Other than those, I’ve recently picked up, but not read, Ursula K. Le Guin’s The Left Hand of Darkness, which I’ve heard is defiantly queer, and Le Guin is a grandmaster of the form, so that’s exciting. I also replaced my copy of the first trade of The Black Monday Murders. Every time I introduce this newest Jonathan Hickman enterprise, I’m tempted to boil it down to its bare essentials, because they’re not particularly exciting: it’s a graphic novel about economics, largely told by people in suits, who are usually sitting down. (Sounds like the kind of TV show my parents like.) But get this: it also makes the concept of demon-worshippers scary again. Not just scary–genuinely chilling, the kind of crawling chills you get from the best prose horror, the kind that holds the restraint of tremolo-violin dread in one hand and the excess of sopping gore in the other.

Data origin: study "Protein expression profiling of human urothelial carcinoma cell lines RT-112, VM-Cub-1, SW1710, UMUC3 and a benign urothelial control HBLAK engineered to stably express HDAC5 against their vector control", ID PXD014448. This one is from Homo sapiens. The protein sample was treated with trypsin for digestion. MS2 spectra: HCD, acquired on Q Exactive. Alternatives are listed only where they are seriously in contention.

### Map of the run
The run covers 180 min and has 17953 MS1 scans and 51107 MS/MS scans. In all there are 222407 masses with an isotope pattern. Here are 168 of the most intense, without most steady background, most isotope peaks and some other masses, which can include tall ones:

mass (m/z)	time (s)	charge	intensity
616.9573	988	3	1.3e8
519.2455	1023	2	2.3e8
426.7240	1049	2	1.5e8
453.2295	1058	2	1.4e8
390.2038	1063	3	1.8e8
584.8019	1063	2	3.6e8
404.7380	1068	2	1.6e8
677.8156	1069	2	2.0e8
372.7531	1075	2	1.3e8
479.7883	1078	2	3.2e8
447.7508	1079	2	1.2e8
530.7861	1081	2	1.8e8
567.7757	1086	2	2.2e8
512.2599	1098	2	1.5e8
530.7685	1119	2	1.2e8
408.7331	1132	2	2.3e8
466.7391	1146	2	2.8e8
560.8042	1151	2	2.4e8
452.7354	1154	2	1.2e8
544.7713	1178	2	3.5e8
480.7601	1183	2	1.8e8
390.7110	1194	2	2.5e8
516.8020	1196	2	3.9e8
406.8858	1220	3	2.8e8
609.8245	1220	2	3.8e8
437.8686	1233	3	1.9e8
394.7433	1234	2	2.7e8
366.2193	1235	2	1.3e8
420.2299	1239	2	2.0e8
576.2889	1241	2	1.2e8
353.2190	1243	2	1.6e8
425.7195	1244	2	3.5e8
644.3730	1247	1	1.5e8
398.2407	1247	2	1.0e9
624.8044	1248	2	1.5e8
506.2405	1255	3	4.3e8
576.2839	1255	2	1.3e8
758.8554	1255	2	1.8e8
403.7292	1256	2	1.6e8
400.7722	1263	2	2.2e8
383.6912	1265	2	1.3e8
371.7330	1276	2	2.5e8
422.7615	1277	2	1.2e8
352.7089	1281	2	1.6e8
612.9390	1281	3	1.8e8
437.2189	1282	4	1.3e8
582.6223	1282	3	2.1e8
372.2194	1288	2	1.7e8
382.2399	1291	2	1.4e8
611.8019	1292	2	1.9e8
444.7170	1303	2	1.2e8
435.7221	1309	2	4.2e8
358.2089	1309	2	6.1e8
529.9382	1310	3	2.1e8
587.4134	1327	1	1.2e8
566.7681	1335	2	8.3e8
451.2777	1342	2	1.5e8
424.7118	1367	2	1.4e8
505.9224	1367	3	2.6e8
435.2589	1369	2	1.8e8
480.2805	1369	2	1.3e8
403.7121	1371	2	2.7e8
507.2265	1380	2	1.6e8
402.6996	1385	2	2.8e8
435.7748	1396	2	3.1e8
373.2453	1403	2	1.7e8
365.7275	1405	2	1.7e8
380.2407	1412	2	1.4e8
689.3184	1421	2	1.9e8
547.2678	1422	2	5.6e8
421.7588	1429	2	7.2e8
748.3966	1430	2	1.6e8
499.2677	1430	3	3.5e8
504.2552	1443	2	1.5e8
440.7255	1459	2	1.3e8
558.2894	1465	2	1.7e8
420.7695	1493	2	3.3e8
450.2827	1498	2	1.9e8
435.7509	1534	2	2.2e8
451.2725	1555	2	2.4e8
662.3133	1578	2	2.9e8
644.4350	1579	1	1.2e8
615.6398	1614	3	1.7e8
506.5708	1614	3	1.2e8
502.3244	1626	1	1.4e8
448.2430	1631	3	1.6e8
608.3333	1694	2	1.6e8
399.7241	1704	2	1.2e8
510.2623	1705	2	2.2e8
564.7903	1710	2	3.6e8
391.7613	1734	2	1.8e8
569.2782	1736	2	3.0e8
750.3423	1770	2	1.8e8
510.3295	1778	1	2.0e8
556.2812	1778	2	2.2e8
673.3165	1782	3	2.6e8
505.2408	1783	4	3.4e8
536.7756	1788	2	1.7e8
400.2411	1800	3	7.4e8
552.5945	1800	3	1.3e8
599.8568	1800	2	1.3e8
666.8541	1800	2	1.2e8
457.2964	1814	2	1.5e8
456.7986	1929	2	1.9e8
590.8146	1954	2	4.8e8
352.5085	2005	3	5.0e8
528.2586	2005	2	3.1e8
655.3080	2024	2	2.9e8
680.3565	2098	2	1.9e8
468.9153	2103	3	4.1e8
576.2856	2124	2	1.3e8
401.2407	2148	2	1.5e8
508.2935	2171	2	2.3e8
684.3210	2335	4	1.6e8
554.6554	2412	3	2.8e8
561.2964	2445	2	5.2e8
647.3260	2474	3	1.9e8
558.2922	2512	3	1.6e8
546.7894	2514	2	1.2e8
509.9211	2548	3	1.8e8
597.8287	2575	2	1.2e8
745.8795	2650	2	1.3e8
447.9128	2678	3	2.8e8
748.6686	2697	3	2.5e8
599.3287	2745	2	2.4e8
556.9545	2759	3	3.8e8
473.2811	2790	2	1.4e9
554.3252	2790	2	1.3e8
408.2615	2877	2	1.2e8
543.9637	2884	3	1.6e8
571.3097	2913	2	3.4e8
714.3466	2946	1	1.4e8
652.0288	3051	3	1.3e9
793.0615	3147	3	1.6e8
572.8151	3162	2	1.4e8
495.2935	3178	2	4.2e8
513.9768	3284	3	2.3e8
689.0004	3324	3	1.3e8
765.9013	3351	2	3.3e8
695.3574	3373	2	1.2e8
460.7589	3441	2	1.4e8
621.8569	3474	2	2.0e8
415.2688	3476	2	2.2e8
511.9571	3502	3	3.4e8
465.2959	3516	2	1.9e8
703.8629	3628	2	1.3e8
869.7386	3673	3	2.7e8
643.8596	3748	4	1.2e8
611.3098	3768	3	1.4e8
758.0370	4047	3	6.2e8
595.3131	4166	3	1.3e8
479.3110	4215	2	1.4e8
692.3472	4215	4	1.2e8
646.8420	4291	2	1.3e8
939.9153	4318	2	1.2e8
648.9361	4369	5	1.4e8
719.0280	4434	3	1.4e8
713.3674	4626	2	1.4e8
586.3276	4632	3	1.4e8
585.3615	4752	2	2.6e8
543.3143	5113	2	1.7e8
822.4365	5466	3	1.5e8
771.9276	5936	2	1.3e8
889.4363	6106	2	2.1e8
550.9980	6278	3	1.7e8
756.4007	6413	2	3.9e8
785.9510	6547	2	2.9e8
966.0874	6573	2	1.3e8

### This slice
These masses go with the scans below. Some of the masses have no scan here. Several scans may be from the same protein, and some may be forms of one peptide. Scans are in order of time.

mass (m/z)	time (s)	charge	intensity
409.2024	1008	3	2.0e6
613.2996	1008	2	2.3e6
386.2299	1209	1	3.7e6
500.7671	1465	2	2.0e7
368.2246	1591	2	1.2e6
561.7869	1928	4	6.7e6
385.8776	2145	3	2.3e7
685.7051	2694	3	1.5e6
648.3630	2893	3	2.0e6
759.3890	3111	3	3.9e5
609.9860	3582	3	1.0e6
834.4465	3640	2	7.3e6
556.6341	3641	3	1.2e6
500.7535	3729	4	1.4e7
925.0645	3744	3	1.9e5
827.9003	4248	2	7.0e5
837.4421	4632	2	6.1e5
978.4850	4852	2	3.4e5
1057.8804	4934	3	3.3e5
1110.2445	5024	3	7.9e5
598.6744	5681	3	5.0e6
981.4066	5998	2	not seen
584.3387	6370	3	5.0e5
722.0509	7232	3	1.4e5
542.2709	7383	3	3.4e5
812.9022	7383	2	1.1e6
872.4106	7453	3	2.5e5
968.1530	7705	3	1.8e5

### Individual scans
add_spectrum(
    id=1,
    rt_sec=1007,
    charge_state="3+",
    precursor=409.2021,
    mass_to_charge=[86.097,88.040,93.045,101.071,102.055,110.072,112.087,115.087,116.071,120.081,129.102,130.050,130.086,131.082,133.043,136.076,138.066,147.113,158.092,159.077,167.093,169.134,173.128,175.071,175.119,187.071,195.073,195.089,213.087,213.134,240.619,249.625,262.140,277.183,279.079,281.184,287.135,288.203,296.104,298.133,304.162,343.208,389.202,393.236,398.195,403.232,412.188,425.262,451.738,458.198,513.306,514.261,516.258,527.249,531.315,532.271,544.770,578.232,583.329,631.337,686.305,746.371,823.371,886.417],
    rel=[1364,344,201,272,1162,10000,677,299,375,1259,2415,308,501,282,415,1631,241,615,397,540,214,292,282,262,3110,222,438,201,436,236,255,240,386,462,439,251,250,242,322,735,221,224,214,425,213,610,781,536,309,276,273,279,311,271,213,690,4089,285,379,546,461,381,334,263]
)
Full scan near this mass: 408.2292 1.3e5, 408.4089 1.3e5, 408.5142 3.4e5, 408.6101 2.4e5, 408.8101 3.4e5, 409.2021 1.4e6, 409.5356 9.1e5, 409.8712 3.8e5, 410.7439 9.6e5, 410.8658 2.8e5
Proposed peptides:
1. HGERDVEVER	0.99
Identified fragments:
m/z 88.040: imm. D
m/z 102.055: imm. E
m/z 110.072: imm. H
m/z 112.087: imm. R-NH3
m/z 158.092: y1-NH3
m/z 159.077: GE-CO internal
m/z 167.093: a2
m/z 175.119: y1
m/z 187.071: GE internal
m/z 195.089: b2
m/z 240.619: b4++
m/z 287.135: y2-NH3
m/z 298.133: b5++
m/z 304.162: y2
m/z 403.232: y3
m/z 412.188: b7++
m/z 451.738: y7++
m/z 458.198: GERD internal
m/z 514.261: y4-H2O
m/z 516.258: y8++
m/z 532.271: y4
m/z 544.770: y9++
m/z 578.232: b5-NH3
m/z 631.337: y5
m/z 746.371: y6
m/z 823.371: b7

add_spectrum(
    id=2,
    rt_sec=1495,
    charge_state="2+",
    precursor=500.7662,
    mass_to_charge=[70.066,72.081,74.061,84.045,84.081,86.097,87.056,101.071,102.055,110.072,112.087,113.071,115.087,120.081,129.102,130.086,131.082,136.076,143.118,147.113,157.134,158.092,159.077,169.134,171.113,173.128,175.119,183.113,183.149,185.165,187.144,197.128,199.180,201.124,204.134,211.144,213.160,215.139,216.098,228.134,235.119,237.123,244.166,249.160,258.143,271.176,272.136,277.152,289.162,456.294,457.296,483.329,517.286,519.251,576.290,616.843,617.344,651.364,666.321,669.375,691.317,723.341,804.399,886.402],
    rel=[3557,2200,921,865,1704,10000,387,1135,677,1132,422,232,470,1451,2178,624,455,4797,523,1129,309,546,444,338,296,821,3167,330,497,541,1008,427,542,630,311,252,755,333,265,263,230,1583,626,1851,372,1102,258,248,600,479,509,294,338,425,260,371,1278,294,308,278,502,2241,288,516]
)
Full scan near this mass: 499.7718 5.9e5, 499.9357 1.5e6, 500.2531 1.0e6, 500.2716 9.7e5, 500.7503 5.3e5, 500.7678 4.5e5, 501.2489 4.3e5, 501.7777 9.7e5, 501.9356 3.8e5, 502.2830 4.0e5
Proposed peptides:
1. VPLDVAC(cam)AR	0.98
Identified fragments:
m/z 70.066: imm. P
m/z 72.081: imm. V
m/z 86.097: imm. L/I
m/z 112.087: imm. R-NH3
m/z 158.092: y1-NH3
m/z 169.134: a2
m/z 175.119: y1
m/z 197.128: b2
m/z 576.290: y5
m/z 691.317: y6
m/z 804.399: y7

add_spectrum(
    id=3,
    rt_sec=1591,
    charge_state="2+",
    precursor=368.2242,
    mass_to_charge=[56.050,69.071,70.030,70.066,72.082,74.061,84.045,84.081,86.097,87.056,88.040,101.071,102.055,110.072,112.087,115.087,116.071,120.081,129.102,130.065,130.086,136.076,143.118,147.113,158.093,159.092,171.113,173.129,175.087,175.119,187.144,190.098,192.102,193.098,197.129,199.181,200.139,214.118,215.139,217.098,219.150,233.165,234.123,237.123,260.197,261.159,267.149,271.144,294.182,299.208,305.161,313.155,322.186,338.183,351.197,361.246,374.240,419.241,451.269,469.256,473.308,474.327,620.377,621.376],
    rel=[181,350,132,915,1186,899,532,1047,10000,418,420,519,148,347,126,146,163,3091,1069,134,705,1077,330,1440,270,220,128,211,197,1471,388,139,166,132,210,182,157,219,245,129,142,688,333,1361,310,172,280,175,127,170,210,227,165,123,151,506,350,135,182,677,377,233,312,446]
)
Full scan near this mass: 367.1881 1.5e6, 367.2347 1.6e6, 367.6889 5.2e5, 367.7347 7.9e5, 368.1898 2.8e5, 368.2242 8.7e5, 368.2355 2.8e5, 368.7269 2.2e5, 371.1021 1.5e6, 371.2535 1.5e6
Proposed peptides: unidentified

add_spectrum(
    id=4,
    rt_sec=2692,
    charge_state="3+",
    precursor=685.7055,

Snacko: A few weeks ago I finished Ta-Nehisi Coates’ Between the World and Me, a sort of memoir that takes the form of a letter to Coates’ son on the night Michael Brown’s killer is acquitted. Coates’ tells the story of his childhood in Baltimore and of his attempts to unlearn the fear he learned growing up as an impoverished black youth even as the society around him enables senseless, random violence from both the institutions that surround him and from the lessons he and his community has learned to survive. Later chapters focus on Coates’ college education and his first time leaving the country, all under the specter of the threat of violence and with the hope of a better future for himself and for his family. It’s a short book (under 200 pages) but an extremely emotional one and I frequently found myself pausing after each paragraph to properly process it. A must read.